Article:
Insights and Opportunities
Overview: Russia has instituted a comprehensive reform of its healthcare system, and healthcare is “Priority #1” in the government’s new national priority projects. Russia’s healthcare system is evolving rapidly and this is creating many promising areas for U.S. medical equipment exports. It is currently estimated that only one-fifth of the Russian population of 143 million has access to quality healthcare. The majority of hospitals and polyclinics are public and belong to federal, regional or local governments.
At the moment, the two major sources of public healthcare funding - mandatory insurance funds (30%) and spending supported by federal and regional budgets (70%) - do not cover all healthcare expenses. As a result, a significant portion of overall (public and private) health care spending (about 20%) is covered out of patients’ pockets. Voluntary healthcare insurance programs account for approximately one-third of the total private healthcare expenditures. According to long-term reform plans, mandatory insurance funds will serve as the main source of healthcare funding, providing transparency and control over cash flow within the system.
Strong demand for private healthcare services has, since the early 1990s, led to a significant growth in the number and size of private clinics as well as the volume of paid medical services. The most dynamic and transparent segment of the paid medical services market is services covered by voluntary insurance policies. The total volume of paid medical services is currently estimated at $6.5 billion, which accounts for one-fifth of the overall financial resources spent on healthcare in Russia.
The paid medical services market is growing by 20% to 30% annually. Most private clinics are specialized in such areas as dentistry, ophthalmology, cosmetology, urology, gynecology, and physiotherapy. Private clinics have opened not only in major cities like Moscow and St. Petersburg, but also all over key Russian regions, including the Volga Region, Urals, Siberia and the Far East. However, such fields as cardiology, oncology, orthopedics, nephrology and organ transplant are represented by public clinics that would not survive without significant state subsidies and funding. There are only a few multi-profile private clinics, mostly located in Moscow (AO Meditsina, Center for Endosurgery and Shock Wave Therapy, the European Medical Center, the American Medical Center and Family Doctor clinics).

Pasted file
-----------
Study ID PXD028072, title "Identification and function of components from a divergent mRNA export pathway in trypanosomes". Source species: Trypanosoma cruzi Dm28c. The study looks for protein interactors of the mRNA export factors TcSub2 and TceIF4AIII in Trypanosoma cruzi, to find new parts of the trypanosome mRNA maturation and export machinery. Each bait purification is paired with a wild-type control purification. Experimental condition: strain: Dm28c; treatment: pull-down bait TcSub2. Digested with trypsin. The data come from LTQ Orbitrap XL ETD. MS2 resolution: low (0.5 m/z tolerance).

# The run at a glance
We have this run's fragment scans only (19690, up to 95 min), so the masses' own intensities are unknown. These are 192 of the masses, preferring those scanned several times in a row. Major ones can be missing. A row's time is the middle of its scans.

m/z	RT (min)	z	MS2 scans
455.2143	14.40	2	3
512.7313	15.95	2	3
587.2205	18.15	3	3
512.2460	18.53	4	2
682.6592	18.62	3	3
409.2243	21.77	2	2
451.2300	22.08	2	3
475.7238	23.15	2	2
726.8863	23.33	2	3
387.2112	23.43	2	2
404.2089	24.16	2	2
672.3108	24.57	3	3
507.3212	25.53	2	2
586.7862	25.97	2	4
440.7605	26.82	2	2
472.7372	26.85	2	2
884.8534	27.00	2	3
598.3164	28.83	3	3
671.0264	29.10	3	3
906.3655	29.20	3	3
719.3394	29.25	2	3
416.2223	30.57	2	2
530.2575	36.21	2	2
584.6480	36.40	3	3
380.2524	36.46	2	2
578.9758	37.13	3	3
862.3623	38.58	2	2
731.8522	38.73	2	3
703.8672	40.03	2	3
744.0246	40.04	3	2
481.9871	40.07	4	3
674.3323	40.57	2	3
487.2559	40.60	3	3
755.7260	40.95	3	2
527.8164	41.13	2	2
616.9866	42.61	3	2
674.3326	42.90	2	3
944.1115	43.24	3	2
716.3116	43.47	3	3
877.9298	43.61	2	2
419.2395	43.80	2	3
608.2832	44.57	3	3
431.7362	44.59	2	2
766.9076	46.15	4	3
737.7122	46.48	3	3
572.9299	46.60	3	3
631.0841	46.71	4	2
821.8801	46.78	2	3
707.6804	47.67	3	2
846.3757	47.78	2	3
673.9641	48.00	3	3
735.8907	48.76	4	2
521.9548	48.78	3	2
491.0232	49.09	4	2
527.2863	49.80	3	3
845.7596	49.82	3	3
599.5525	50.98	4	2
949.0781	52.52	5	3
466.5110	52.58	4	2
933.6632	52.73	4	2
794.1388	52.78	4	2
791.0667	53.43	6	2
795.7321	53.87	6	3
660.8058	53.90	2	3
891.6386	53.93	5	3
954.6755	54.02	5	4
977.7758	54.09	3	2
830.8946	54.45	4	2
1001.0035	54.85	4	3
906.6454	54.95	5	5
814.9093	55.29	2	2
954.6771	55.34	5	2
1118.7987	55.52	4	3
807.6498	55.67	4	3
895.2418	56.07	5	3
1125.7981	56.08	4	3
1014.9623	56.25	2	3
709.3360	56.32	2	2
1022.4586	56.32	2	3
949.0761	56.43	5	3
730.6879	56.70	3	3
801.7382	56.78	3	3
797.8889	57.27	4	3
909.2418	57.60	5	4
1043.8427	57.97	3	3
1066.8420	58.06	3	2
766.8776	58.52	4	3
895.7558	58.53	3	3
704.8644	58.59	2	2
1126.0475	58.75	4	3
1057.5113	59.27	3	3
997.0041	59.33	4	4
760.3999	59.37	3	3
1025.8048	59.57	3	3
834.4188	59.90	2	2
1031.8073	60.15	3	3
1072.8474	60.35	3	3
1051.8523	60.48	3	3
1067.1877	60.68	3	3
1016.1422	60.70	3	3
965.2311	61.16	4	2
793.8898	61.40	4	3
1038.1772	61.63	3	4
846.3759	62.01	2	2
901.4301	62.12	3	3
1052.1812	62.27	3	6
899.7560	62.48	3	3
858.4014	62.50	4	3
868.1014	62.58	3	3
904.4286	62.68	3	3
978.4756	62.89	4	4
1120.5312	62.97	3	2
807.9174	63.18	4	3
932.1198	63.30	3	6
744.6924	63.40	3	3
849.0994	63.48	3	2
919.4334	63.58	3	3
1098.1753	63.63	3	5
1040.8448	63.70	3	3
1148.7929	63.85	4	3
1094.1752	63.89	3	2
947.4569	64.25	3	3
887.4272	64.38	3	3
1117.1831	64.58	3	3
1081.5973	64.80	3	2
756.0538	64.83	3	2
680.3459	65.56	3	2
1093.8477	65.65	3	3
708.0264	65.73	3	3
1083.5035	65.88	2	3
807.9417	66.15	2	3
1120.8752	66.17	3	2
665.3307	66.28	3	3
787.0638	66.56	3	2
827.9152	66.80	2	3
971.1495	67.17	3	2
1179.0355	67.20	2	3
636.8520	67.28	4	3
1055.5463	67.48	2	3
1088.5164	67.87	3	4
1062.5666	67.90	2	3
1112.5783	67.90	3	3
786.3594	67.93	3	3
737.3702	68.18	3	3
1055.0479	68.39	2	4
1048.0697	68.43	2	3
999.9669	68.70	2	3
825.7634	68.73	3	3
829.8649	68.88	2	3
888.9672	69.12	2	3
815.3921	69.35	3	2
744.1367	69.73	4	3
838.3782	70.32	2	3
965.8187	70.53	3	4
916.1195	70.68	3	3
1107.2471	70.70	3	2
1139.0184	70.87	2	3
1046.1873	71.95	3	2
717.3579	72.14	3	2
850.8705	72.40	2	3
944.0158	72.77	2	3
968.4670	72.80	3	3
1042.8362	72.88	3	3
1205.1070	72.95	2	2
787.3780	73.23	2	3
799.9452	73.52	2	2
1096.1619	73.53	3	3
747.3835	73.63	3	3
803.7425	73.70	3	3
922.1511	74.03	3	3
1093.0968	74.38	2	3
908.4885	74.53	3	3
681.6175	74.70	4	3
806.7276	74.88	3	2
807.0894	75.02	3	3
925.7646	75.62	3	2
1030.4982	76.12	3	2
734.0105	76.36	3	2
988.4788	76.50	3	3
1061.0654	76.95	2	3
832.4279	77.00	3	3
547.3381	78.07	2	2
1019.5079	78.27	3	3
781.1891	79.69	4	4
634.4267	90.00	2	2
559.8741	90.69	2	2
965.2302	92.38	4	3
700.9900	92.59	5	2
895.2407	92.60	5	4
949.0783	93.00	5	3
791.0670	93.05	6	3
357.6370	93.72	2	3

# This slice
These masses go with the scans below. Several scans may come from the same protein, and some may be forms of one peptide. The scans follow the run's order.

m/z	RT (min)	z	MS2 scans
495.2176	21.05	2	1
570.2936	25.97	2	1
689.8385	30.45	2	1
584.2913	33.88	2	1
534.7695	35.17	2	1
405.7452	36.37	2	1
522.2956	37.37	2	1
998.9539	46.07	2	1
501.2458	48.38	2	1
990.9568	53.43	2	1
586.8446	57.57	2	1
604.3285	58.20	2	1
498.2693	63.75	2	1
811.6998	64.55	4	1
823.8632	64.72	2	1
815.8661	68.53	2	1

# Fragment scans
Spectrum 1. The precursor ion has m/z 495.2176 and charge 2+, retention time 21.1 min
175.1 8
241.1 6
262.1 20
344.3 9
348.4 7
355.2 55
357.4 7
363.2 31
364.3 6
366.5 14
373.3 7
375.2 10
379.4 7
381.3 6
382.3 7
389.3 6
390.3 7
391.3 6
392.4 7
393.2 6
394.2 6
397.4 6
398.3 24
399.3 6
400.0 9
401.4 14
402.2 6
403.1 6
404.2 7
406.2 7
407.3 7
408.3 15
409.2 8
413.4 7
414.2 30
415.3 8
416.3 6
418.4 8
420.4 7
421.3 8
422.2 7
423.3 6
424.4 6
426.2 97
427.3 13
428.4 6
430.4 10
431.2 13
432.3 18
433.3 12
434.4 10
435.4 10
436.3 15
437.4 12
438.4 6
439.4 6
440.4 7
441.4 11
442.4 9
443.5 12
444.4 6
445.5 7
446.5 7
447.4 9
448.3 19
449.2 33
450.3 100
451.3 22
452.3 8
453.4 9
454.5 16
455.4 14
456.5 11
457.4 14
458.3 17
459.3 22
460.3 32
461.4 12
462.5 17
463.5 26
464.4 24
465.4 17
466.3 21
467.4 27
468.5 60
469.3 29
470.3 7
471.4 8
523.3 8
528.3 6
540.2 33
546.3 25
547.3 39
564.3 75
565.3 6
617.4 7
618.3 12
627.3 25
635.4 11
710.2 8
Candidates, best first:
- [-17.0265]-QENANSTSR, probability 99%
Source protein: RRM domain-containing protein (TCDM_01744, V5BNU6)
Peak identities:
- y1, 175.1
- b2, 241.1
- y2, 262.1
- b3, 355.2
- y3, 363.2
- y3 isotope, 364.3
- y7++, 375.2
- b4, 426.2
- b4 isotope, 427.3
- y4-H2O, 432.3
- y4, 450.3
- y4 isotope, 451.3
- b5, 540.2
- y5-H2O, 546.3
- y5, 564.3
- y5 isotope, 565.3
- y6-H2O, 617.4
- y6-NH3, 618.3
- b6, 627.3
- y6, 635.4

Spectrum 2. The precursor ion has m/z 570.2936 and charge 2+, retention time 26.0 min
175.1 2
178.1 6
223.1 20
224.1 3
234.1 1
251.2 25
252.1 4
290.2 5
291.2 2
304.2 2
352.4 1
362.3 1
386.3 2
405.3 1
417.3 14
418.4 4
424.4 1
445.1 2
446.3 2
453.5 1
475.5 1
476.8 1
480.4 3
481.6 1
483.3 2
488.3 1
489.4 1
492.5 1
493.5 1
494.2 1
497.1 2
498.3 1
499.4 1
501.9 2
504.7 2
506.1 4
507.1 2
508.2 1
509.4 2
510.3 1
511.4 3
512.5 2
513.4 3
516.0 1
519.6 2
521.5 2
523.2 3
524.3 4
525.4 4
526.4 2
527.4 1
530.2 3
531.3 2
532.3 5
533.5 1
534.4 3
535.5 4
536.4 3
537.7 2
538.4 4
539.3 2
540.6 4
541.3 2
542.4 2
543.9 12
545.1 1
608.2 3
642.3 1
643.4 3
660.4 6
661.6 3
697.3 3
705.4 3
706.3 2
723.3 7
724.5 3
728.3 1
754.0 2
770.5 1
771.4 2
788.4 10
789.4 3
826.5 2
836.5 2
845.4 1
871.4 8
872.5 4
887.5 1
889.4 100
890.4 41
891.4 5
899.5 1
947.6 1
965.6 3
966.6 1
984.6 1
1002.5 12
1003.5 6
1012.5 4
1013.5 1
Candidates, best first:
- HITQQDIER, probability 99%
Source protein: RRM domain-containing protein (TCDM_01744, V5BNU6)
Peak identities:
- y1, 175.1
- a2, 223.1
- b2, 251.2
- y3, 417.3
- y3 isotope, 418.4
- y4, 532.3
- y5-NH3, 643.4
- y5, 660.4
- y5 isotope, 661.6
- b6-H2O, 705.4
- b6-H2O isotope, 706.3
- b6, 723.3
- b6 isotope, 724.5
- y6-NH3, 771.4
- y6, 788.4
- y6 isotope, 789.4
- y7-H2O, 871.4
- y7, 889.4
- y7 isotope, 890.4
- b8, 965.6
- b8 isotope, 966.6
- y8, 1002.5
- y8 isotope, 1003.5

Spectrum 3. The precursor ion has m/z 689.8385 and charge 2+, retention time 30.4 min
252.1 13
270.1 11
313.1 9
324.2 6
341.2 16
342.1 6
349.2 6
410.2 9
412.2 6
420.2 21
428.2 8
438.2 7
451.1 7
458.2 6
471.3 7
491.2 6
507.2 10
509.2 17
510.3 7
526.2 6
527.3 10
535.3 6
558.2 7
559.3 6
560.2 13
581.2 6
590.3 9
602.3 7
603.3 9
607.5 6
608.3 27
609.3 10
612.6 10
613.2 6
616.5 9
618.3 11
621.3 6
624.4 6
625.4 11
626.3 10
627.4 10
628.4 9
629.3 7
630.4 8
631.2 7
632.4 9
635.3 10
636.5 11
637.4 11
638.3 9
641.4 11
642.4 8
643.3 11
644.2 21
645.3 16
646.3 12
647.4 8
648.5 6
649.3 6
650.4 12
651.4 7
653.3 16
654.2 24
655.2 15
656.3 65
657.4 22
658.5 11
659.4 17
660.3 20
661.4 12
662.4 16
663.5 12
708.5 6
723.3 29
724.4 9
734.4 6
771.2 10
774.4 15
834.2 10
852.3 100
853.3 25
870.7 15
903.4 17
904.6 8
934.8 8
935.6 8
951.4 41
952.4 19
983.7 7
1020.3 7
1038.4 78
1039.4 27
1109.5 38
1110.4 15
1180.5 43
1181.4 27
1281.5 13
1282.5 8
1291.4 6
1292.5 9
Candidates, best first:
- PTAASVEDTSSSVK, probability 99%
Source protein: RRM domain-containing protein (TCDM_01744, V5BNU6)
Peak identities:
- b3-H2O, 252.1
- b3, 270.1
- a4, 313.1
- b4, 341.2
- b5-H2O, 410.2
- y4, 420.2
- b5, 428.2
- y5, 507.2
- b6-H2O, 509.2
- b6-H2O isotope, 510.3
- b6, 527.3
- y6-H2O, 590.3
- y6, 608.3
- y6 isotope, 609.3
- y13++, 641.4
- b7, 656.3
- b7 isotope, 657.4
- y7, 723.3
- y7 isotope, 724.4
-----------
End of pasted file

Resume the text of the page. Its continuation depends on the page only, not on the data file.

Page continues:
The Russian medical equipment market is one of the fastest growing sectors of the economy. Currently, the total volume of medical equipment in Russia is estimated at about $3 billion. Imports of medical equipment have recently played a significant role, accounting for approximately 60% to 70% of the total market. This share could reach 80% in 2008. The top five foreign suppliers to the Russian healthcare market are Germany (29%), the U.S. (20%), Japan (15%), Italy (6%), and Switzerland (4%).
Almost two-thirds of the medical equipment and devices used in public clinics and hospitals are obsolete and need replacement. Russia does not produce many types of high-end medical equipment and must rely almost exclusively on imports. However, despite the ongoing healthcare reforms and significant increases in federal and regional budget allocations for healthcare, financing remains insufficient to address the needs of the industry. In developed countries, the healthcare system becomes a priority due to new demands of the population (the increasing number of old people, the appearance of new diseases, and others).
Total healthcare spending in Russia at all levels comprises, according to different estimates, only about 3.5% of GDP (including funds in National Health Project “Zdorovie”) in comparison to 6% to 8% in Western European countries. The countries of Central Europe, including Hungary, Poland, Slovakia, Slovenia, the Czech Republic, and Croatia are very close to these numbers. The average Russian citizen’s out-of-pocket expenses for pharmaceuticals, medical devices and services are equally low.
Some 90% of Russia’s domestic production is manufactured at 660 enterprises having federal licenses for the production of medical equipment and devices, including 220 plants which are primarily dedicated to the defense industry. The Ministry of Health has approved over 20,000 medical products and devices for use in treatment but only 12,000 of those are represented among the list of locally made products.